I spent most of the day after Hurricane Katrina checking on members, especially older ones, in and around Clinton, Mississippi, where I live. Clinton did not sustain serious damage, but we lost all power and lots of trees and roofs, and there was a palpable sense of fear and anxiety. Cars lined up immediately for gas, stores closed, evacuees packed the shelters, and the locals feared a serious shortage or crisis.
the end of a long, hot and unnerving day, I was heading home to a cold
shower when I received a call from my friend David in Nashville. He had
one question: "Have you checked on the poor?" The thought hadn’t
occurred to me, so I turned my car around and drove back toward the
hidden neighborhood where the poor mostly reside in our town.
In our town it’s possible to go a long time without seeing the poor. A beautiful parkway lined with flags and flowers enables us to drive across town without driving through the neighborhoods leading to the poor. We do a pretty good job of keeping them hidden. My friend David must have been watching television coverage that we residents had not yet seen.
The story of Lazarus and the rich man is a tale of haunting distance and intimate nearness. The rich man is separated from Lazarus first by a gate and then, in Hades, by a great chasm, but across the chasm he sees Lazarus embraced in the bosom of Abraham. I long for such intimacy, but I don’t know my neighbors very well, and they don’t know me. The result is that we are increasingly fragmented from one another, and this fragmentation means I do not know the poor (and I can be increasingly unaccountable for the use of my wealth.)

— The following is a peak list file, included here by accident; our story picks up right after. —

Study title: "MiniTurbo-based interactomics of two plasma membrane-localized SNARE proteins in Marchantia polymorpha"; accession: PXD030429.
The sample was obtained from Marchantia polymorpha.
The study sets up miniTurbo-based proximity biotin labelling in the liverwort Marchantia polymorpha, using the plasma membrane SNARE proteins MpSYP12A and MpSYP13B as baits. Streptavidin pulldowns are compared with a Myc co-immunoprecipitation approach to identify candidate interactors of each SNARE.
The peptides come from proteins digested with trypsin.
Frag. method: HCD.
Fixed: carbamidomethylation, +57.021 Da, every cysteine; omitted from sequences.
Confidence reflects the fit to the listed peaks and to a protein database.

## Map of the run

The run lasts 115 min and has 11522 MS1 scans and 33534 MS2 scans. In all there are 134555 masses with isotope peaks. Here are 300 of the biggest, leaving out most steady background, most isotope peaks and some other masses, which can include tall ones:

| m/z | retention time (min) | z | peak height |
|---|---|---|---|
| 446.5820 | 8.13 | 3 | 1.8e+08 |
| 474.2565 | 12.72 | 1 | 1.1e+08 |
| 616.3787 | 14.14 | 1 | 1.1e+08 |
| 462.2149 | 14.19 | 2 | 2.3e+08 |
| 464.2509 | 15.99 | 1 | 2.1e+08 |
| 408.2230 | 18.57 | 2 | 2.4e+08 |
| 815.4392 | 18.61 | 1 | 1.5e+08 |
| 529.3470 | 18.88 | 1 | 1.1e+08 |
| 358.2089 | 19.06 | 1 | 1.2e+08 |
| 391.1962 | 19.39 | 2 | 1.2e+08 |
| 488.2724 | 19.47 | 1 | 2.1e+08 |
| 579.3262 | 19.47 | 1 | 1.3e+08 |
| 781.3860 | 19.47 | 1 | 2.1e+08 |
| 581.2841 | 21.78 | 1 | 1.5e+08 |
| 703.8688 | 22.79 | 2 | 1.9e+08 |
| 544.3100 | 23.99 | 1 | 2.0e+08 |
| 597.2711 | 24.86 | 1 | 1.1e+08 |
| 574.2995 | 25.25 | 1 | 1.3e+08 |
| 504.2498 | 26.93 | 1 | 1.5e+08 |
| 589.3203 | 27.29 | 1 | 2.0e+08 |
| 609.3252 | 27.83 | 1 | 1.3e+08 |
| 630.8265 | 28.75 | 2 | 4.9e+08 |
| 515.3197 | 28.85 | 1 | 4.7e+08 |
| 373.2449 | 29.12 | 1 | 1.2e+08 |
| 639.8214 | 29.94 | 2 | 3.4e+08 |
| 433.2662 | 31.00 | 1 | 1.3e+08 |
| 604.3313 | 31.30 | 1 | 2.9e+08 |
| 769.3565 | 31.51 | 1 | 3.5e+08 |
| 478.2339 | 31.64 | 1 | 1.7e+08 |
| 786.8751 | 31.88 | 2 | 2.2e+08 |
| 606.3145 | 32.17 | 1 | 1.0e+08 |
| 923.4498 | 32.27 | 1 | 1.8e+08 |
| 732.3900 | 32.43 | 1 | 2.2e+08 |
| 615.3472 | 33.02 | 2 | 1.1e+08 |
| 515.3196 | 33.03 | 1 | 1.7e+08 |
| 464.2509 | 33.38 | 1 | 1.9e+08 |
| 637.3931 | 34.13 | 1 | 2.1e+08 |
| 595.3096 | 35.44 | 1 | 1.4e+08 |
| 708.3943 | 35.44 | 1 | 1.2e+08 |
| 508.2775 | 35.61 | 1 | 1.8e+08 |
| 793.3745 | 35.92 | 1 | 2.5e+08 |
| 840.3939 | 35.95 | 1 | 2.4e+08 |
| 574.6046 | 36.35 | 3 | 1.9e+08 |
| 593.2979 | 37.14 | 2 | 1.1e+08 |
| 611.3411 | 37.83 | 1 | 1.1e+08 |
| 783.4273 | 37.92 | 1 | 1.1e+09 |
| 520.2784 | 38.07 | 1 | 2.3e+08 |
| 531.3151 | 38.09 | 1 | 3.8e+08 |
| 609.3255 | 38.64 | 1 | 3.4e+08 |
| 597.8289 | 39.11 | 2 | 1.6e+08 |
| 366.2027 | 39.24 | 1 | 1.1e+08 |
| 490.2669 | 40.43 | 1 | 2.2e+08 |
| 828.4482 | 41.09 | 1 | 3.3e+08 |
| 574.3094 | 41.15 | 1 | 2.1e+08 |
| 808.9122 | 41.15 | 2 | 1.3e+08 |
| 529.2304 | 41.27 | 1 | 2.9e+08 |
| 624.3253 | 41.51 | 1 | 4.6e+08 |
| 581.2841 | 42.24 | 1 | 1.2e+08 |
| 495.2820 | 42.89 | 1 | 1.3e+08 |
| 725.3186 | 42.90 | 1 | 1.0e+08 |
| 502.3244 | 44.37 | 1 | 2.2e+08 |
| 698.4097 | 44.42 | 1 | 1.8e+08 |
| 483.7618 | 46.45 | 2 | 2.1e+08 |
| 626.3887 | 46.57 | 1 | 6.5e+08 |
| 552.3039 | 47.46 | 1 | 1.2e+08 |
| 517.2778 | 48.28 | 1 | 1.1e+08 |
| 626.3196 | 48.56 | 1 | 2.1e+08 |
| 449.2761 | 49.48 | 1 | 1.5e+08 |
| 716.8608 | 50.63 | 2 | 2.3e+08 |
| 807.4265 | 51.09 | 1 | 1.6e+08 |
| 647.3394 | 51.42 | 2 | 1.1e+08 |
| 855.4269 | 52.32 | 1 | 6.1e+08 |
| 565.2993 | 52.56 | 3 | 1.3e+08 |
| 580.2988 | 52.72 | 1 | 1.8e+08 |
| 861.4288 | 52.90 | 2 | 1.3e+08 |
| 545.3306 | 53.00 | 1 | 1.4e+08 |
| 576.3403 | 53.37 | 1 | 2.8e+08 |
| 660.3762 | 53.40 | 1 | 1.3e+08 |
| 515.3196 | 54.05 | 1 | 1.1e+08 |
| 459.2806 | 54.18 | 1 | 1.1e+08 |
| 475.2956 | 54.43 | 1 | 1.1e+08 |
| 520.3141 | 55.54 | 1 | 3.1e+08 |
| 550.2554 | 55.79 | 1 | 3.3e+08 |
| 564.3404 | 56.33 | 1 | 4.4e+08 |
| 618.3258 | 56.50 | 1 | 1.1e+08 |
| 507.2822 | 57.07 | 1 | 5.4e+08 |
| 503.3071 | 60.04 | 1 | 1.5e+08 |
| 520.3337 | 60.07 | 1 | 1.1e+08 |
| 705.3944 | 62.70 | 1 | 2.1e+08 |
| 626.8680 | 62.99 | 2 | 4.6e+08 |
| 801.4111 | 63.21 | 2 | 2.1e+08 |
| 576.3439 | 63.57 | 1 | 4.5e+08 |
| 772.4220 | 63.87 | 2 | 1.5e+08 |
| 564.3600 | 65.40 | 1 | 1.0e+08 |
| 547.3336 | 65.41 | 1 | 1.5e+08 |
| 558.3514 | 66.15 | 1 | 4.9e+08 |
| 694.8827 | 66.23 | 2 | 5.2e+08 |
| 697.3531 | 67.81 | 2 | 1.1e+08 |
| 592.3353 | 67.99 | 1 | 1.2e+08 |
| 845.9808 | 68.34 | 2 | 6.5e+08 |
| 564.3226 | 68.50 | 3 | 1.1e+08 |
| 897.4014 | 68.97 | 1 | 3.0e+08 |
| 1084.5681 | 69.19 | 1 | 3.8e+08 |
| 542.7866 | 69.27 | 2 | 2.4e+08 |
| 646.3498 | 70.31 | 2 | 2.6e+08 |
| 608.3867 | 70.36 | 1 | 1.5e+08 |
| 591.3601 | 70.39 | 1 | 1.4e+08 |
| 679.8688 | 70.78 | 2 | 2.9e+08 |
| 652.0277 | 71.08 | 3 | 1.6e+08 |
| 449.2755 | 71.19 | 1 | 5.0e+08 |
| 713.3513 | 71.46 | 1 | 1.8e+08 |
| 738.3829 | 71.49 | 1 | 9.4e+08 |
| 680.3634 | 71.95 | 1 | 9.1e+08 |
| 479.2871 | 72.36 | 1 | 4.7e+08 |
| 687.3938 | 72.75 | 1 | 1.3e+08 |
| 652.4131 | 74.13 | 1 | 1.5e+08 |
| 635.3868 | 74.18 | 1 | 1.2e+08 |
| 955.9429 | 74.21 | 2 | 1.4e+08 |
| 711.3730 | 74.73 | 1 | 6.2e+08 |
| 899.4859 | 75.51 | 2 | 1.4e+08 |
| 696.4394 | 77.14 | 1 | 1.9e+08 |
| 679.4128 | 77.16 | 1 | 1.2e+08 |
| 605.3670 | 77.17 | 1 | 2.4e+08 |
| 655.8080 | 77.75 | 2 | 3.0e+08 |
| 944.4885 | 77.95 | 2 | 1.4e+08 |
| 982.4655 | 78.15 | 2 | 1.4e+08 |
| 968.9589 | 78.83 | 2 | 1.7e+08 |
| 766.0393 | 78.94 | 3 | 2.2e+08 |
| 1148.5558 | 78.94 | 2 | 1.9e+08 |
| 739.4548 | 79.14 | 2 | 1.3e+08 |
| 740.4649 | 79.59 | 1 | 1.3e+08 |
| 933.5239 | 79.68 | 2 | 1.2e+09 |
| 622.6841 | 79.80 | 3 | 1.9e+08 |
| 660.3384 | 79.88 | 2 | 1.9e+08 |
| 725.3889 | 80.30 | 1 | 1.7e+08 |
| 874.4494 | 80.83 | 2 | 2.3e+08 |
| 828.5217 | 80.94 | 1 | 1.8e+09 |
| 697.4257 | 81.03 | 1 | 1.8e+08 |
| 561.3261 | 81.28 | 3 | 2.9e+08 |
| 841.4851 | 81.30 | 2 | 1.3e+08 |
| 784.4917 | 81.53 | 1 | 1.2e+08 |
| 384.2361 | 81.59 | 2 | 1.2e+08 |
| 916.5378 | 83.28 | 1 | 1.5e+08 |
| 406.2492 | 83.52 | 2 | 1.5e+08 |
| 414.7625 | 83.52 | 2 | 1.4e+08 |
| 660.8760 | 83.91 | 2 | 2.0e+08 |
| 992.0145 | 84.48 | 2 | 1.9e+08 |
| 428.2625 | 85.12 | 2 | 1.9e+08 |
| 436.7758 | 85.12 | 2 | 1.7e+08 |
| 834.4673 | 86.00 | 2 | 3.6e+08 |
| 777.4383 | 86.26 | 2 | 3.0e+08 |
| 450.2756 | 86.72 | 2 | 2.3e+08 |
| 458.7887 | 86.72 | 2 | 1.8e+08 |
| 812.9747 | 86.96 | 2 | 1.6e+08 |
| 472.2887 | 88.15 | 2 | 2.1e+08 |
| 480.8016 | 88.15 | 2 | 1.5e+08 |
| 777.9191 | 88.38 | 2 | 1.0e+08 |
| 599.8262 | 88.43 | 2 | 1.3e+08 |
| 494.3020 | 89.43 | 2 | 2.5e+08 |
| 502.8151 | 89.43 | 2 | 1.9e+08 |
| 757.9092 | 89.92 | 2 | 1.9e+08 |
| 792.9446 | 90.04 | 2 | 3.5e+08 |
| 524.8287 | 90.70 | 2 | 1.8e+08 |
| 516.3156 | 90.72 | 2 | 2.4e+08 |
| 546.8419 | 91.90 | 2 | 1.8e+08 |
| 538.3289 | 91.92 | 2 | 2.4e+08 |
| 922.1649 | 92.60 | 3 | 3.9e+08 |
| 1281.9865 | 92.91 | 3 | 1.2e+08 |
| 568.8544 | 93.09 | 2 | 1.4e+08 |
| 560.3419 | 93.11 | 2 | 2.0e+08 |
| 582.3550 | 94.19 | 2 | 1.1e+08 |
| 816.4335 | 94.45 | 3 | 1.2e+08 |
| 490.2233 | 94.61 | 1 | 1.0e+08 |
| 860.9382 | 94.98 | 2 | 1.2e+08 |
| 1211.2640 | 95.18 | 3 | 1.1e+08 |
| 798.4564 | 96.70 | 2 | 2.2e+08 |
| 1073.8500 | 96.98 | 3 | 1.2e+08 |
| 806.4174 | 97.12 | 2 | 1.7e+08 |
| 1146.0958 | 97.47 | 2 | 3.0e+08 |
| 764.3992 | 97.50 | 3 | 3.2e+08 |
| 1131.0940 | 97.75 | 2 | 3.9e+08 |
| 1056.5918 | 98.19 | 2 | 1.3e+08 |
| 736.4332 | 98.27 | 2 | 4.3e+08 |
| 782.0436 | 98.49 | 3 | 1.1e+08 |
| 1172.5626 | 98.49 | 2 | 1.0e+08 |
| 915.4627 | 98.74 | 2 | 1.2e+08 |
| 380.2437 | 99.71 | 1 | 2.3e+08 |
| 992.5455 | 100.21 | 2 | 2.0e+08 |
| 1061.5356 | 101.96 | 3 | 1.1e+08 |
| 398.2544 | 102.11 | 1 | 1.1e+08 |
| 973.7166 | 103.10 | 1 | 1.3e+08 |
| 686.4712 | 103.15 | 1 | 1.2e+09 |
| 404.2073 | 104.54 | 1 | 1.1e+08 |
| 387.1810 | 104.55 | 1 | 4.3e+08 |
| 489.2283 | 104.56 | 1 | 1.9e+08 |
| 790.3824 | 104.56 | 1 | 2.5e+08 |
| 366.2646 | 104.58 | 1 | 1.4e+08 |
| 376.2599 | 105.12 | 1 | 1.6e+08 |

On my trip back into town, I found a family I knew that had recently been evicted and were living in an uncle’s shack. They were without any provisions, and all the stores were closed, so I went to a family in our church. They cleaned out a cupboard of peanut butter, bread and bottled water. This was a brave gift, since they did not know when power and provisions would return.
It is ironic and tragic that I had to be reminded to remember the poor; I’m a pastor, after all. I have spent years studying the scriptures, and I like to think I know them pretty well. So, why did I forget the poor in a time of crisis?
The rich man thought he knew scripture too. He thought they were his stories; he possessed the stories enough to think himself a child of "Father Abraham,” as he said. But he turns out tragically to have overlooked the heart and soul of scripture—the story of God’s deep desire to create a people of hospitality and welcome for the poor and the stranger.
On my second effort to head home, I came across what looked like a party. I slowed down. Neighbors who had been helping one another all day were emptying the contents of their freezers into a great, shared, neighborhood cookout.
Across town most of the rich were frightened and sheltered, alone in their big houses, worrying about gas and groceries running out. But not here. Here was a neighborhood enduring the storm together and sharing its plenty.